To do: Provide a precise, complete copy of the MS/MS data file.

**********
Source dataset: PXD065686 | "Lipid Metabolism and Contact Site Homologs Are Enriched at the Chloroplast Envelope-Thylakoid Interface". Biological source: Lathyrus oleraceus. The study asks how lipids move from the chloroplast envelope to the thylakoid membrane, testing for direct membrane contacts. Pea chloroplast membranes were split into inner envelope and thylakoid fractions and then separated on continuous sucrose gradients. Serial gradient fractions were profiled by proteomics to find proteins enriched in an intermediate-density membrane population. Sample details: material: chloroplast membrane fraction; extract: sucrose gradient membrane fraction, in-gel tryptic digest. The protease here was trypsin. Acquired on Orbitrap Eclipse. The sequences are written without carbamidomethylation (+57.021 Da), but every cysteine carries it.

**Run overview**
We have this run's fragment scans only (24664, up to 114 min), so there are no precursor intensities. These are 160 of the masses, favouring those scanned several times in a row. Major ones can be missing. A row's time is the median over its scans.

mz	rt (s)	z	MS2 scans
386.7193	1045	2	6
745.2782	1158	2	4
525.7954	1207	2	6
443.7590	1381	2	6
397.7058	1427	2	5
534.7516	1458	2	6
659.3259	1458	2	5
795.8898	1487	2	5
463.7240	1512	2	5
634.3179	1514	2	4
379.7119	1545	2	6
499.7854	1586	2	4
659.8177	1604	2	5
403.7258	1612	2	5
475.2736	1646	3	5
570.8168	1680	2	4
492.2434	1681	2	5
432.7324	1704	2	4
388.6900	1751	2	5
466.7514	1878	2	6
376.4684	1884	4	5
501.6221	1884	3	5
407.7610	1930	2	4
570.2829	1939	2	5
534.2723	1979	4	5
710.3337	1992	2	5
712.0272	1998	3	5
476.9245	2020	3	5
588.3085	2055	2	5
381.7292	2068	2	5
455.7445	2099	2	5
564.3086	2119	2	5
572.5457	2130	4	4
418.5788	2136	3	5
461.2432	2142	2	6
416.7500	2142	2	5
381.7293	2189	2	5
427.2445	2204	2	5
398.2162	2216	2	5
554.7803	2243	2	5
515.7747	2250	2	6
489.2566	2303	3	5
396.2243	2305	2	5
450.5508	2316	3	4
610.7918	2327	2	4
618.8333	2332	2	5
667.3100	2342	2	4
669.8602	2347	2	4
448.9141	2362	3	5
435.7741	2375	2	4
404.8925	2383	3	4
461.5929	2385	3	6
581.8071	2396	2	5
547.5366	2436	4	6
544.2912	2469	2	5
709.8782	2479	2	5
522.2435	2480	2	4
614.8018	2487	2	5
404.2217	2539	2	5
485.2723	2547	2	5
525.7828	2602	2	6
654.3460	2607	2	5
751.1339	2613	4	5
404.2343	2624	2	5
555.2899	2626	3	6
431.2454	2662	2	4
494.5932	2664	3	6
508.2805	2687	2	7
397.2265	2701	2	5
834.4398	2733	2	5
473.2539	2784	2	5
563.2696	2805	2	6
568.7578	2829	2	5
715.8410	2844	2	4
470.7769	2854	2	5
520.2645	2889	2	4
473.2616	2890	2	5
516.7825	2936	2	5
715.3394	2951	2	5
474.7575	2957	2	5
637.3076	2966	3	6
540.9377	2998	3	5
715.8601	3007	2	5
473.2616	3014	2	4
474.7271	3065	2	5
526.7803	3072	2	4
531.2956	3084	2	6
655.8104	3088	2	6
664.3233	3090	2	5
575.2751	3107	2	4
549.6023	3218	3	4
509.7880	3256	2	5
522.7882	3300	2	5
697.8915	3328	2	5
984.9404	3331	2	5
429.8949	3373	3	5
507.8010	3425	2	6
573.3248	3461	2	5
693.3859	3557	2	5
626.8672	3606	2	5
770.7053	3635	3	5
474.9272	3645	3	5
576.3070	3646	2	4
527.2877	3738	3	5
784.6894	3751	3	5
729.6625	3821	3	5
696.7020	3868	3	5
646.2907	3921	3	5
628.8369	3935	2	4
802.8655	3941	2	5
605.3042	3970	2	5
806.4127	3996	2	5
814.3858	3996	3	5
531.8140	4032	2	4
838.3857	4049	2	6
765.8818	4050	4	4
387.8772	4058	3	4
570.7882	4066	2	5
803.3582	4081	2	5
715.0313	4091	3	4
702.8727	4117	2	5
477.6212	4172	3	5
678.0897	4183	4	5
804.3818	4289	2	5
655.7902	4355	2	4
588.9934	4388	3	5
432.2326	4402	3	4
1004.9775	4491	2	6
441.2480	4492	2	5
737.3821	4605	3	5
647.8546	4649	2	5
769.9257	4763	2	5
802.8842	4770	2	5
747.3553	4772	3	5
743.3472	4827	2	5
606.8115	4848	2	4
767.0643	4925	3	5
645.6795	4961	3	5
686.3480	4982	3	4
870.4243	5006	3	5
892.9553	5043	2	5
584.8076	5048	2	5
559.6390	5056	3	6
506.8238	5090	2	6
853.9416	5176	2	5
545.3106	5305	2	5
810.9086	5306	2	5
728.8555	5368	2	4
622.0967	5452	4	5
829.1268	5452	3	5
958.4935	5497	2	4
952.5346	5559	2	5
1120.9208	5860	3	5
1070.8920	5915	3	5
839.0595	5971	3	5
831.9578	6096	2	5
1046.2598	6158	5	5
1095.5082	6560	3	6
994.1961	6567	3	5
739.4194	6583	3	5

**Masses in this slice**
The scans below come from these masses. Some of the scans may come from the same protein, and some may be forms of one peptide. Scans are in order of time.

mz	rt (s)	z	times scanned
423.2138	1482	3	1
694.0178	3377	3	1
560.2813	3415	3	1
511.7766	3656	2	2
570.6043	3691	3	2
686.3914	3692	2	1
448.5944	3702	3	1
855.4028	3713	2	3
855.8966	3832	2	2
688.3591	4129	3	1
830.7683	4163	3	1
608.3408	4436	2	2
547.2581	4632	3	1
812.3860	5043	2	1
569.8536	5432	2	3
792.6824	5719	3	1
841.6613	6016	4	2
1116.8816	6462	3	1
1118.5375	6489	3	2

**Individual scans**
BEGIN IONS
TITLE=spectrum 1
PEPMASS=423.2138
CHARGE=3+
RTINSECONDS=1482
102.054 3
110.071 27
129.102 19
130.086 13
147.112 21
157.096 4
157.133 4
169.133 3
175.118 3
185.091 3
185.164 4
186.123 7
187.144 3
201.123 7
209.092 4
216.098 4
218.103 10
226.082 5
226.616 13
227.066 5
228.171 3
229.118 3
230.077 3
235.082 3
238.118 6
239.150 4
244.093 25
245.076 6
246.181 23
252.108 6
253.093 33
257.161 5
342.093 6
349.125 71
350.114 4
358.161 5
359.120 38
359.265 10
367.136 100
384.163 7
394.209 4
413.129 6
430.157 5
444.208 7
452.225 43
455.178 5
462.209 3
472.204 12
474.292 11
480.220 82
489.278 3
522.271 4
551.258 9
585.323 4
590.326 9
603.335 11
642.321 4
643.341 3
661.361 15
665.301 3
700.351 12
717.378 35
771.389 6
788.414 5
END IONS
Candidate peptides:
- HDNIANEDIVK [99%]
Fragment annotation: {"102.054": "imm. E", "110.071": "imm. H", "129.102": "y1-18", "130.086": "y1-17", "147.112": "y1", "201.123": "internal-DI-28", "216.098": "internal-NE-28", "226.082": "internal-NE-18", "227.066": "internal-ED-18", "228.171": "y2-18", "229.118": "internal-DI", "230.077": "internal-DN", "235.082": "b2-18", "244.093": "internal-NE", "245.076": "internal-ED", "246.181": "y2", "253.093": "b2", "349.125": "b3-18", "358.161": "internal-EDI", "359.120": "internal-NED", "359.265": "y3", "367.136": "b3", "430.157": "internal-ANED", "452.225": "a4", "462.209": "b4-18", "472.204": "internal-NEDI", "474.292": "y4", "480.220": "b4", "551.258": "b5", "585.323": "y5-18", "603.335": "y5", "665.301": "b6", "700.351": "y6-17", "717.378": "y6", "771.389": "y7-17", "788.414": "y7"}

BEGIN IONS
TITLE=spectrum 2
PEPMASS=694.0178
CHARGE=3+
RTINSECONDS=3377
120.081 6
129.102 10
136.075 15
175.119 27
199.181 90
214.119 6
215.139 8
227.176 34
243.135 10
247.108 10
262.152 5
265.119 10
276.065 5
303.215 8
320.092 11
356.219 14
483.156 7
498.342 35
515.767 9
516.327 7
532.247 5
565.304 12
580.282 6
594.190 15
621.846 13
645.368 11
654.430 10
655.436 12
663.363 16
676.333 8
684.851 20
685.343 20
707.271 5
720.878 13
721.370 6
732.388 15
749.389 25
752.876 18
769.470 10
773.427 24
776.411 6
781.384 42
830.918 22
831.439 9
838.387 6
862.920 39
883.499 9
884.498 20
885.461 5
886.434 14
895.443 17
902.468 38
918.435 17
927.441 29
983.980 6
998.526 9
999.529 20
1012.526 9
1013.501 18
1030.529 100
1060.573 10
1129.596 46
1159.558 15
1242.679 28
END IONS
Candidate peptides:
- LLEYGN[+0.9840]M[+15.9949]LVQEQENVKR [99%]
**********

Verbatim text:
Source dataset: PXD065686 | "Lipid Metabolism and Contact Site Homologs Are Enriched at the Chloroplast Envelope-Thylakoid Interface". Biological source: Lathyrus oleraceus. The study asks how lipids move from the chloroplast envelope to the thylakoid membrane, testing for direct membrane contacts. Pea chloroplast membranes were split into inner envelope and thylakoid fractions and then separated on continuous sucrose gradients. Serial gradient fractions were profiled by proteomics to find proteins enriched in an intermediate-density membrane population. Sample details: material: chloroplast membrane fraction; extract: sucrose gradient membrane fraction, in-gel tryptic digest. The protease here was trypsin. Acquired on Orbitrap Eclipse. The sequences are written without carbamidomethylation (+57.021 Da), but every cysteine carries it.

**Run overview**
We have this run's fragment scans only (24664, up to 114 min), so there are no precursor intensities. These are 160 of the masses, favouring those scanned several times in a row. Major ones can be missing. A row's time is the median over its scans.

mz	rt (s)	z	MS2 scans
386.7193	1045	2	6
745.2782	1158	2	4
525.7954	1207	2	6
443.7590	1381	2	6
397.7058	1427	2	5
534.7516	1458	2	6
659.3259	1458	2	5
795.8898	1487	2	5
463.7240	1512	2	5
634.3179	1514	2	4
379.7119	1545	2	6
499.7854	1586	2	4
659.8177	1604	2	5
403.7258	1612	2	5
475.2736	1646	3	5
570.8168	1680	2	4
492.2434	1681	2	5
432.7324	1704	2	4
388.6900	1751	2	5
466.7514	1878	2	6
376.4684	1884	4	5
501.6221	1884	3	5
407.7610	1930	2	4
570.2829	1939	2	5
534.2723	1979	4	5
710.3337	1992	2	5
712.0272	1998	3	5
476.9245	2020	3	5
588.3085	2055	2	5
381.7292	2068	2	5
455.7445	2099	2	5
564.3086	2119	2	5
572.5457	2130	4	4
418.5788	2136	3	5
461.2432	2142	2	6
416.7500	2142	2	5
381.7293	2189	2	5
427.2445	2204	2	5
398.2162	2216	2	5
554.7803	2243	2	5
515.7747	2250	2	6
489.2566	2303	3	5
396.2243	2305	2	5
450.5508	2316	3	4
610.7918	2327	2	4
618.8333	2332	2	5
667.3100	2342	2	4
669.8602	2347	2	4
448.9141	2362	3	5
435.7741	2375	2	4
404.8925	2383	3	4
461.5929	2385	3	6
581.8071	2396	2	5
547.5366	2436	4	6
544.2912	2469	2	5
709.8782	2479	2	5
522.2435	2480	2	4
614.8018	2487	2	5
404.2217	2539	2	5
485.2723	2547	2	5
525.7828	2602	2	6
654.3460	2607	2	5
751.1339	2613	4	5
404.2343	2624	2	5
555.2899	2626	3	6
431.2454	2662	2	4
494.5932	2664	3	6
508.2805	2687	2	7
397.2265	2701	2	5
834.4398	2733	2	5
473.2539	2784	2	5
563.2696	2805	2	6
568.7578	2829	2	5
715.8410	2844	2	4
470.7769	2854	2	5
520.2645	2889	2	4
473.2616	2890	2	5
516.7825	2936	2	5
715.3394	2951	2	5
474.7575	2957	2	5
637.3076	2966	3	6
540.9377	2998	3	5
715.8601	3007	2	5
473.2616	3014	2	4
474.7271	3065	2	5
526.7803	3072	2	4
531.2956	3084	2	6
655.8104	3088	2	6
664.3233	3090	2	5
575.2751	3107	2	4
549.6023	3218	3	4
509.7880	3256	2	5
522.7882	3300	2	5
697.8915	3328	2	5
984.9404	3331	2	5
429.8949	3373	3	5
507.8010	3425	2	6
573.3248	3461	2	5
693.3859	3557	2	5
626.8672	3606	2	5
770.7053	3635	3	5
474.9272	3645	3	5
576.3070	3646	2	4
527.2877	3738	3	5
784.6894	3751	3	5
729.6625	3821	3	5
696.7020	3868	3	5
646.2907	3921	3	5
628.8369	3935	2	4
802.8655	3941	2	5
605.3042	3970	2	5
806.4127	3996	2	5
814.3858	3996	3	5
531.8140	4032	2	4
838.3857	4049	2	6
765.8818	4050	4	4
387.8772	4058	3	4
570.7882	4066	2	5
803.3582	4081	2	5
715.0313	4091	3	4
702.8727	4117	2	5
477.6212	4172	3	5
678.0897	4183	4	5
804.3818	4289	2	5
655.7902	4355	2	4
588.9934	4388	3	5
432.2326	4402	3	4
1004.9775	4491	2	6
441.2480	4492	2	5
737.3821	4605	3	5
647.8546	4649	2	5
769.9257	4763	2	5
802.8842	4770	2	5
747.3553	4772	3	5
743.3472	4827	2	5
606.8115	4848	2	4
767.0643	4925	3	5
645.6795	4961	3	5
686.3480	4982	3	4
870.4243	5006	3	5
892.9553	5043	2	5
584.8076	5048	2	5
559.6390	5056	3	6
506.8238	5090	2	6
853.9416	5176	2	5
545.3106	5305	2	5
810.9086	5306	2	5
728.8555	5368	2	4
622.0967	5452	4	5
829.1268	5452	3	5
958.4935	5497	2	4
952.5346	5559	2	5
1120.9208	5860	3	5
1070.8920	5915	3	5
839.0595	5971	3	5
831.9578	6096	2	5
1046.2598	6158	5	5
1095.5082	6560	3	6
994.1961	6567	3	5
739.4194	6583	3	5

**Masses in this slice**
The scans below come from these masses. Some of the scans may come from the same protein, and some may be forms of one peptide. Scans are in order of time.

mz	rt (s)	z	times scanned
423.2138	1482	3	1
694.0178	3377	3	1
560.2813	3415	3	1
511.7766	3656	2	2
570.6043	3691	3	2
686.3914	3692	2	1
448.5944	3702	3	1
855.4028	3713	2	3
855.8966	3832	2	2
688.3591	4129	3	1
830.7683	4163	3	1
608.3408	4436	2	2
547.2581	4632	3	1
812.3860	5043	2	1
569.8536	5432	2	3
792.6824	5719	3	1
841.6613	6016	4	2
1116.8816	6462	3	1
1118.5375	6489	3	2

**Individual scans**
BEGIN IONS
TITLE=spectrum 1
PEPMASS=423.2138
CHARGE=3+
RTINSECONDS=1482
102.054 3
110.071 27
129.102 19
130.086 13
147.112 21
157.096 4
157.133 4
169.133 3
175.118 3
185.091 3
185.164 4
186.123 7
187.144 3
201.123 7
209.092 4
216.098 4
218.103 10
226.082 5
226.616 13
227.066 5
228.171 3
229.118 3
230.077 3
235.082 3
238.118 6
239.150 4
244.093 25
245.076 6
246.181 23
252.108 6
253.093 33
257.161 5
342.093 6
349.125 71
350.114 4
358.161 5
359.120 38
359.265 10
367.136 100
384.163 7
394.209 4
413.129 6
430.157 5
444.208 7
452.225 43
455.178 5
462.209 3
472.204 12
474.292 11
480.220 82
489.278 3
522.271 4
551.258 9
585.323 4
590.326 9
603.335 11
642.321 4
643.341 3
661.361 15
665.301 3
700.351 12
717.378 35
771.389 6
788.414 5
END IONS
Candidate peptides:
- HDNIANEDIVK [99%]
Fragment annotation: {"102.054": "imm. E", "110.071": "imm. H", "129.102": "y1-18", "130.086": "y1-17", "147.112": "y1", "201.123": "internal-DI-28", "216.098": "internal-NE-28", "226.082": "internal-NE-18", "227.066": "internal-ED-18", "228.171": "y2-18", "229.118": "internal-DI", "230.077": "internal-DN", "235.082": "b2-18", "244.093": "internal-NE", "245.076": "internal-ED", "246.181": "y2", "253.093": "b2", "349.125": "b3-18", "358.161": "internal-EDI", "359.120": "internal-NED", "359.265": "y3", "367.136": "b3", "430.157": "internal-ANED", "452.225": "a4", "462.209": "b4-18", "472.204": "internal-NEDI", "474.292": "y4", "480.220": "b4", "551.258": "b5", "585.323": "y5-18", "603.335": "y5", "665.301": "b6", "700.351": "y6-17", "717.378": "y6", "771.389": "y7-17", "788.414": "y7"}

BEGIN IONS
TITLE=spectrum 2
PEPMASS=694.0178
CHARGE=3+
RTINSECONDS=3377
120.081 6
129.102 10
136.075 15
175.119 27
199.181 90
214.119 6
215.139 8
227.176 34
243.135 10
247.108 10
262.152 5
265.119 10
276.065 5
303.215 8
320.092 11
356.219 14
483.156 7
498.342 35
515.767 9
516.327 7
532.247 5
565.304 12
580.282 6
594.190 15
621.846 13
645.368 11
654.430 10
655.436 12
663.363 16
676.333 8
684.851 20
685.343 20
707.271 5
720.878 13
721.370 6
732.388 15
749.389 25
752.876 18
769.470 10
773.427 24
776.411 6
781.384 42
830.918 22
831.439 9
838.387 6
862.920 39
883.499 9
884.498 20
885.461 5
886.434 14
895.443 17
902.468 38
918.435 17
927.441 29
983.980 6
998.526 9
999.529 20
1012.526 9
1013.501 18
1030.529 100
1060.573 10
1129.596 46
1159.558 15
1242.679 28
END IONS
Candidate peptides:
- LLEYGN[+0.9840]M[+15.9949]LVQEQENVKR [99%]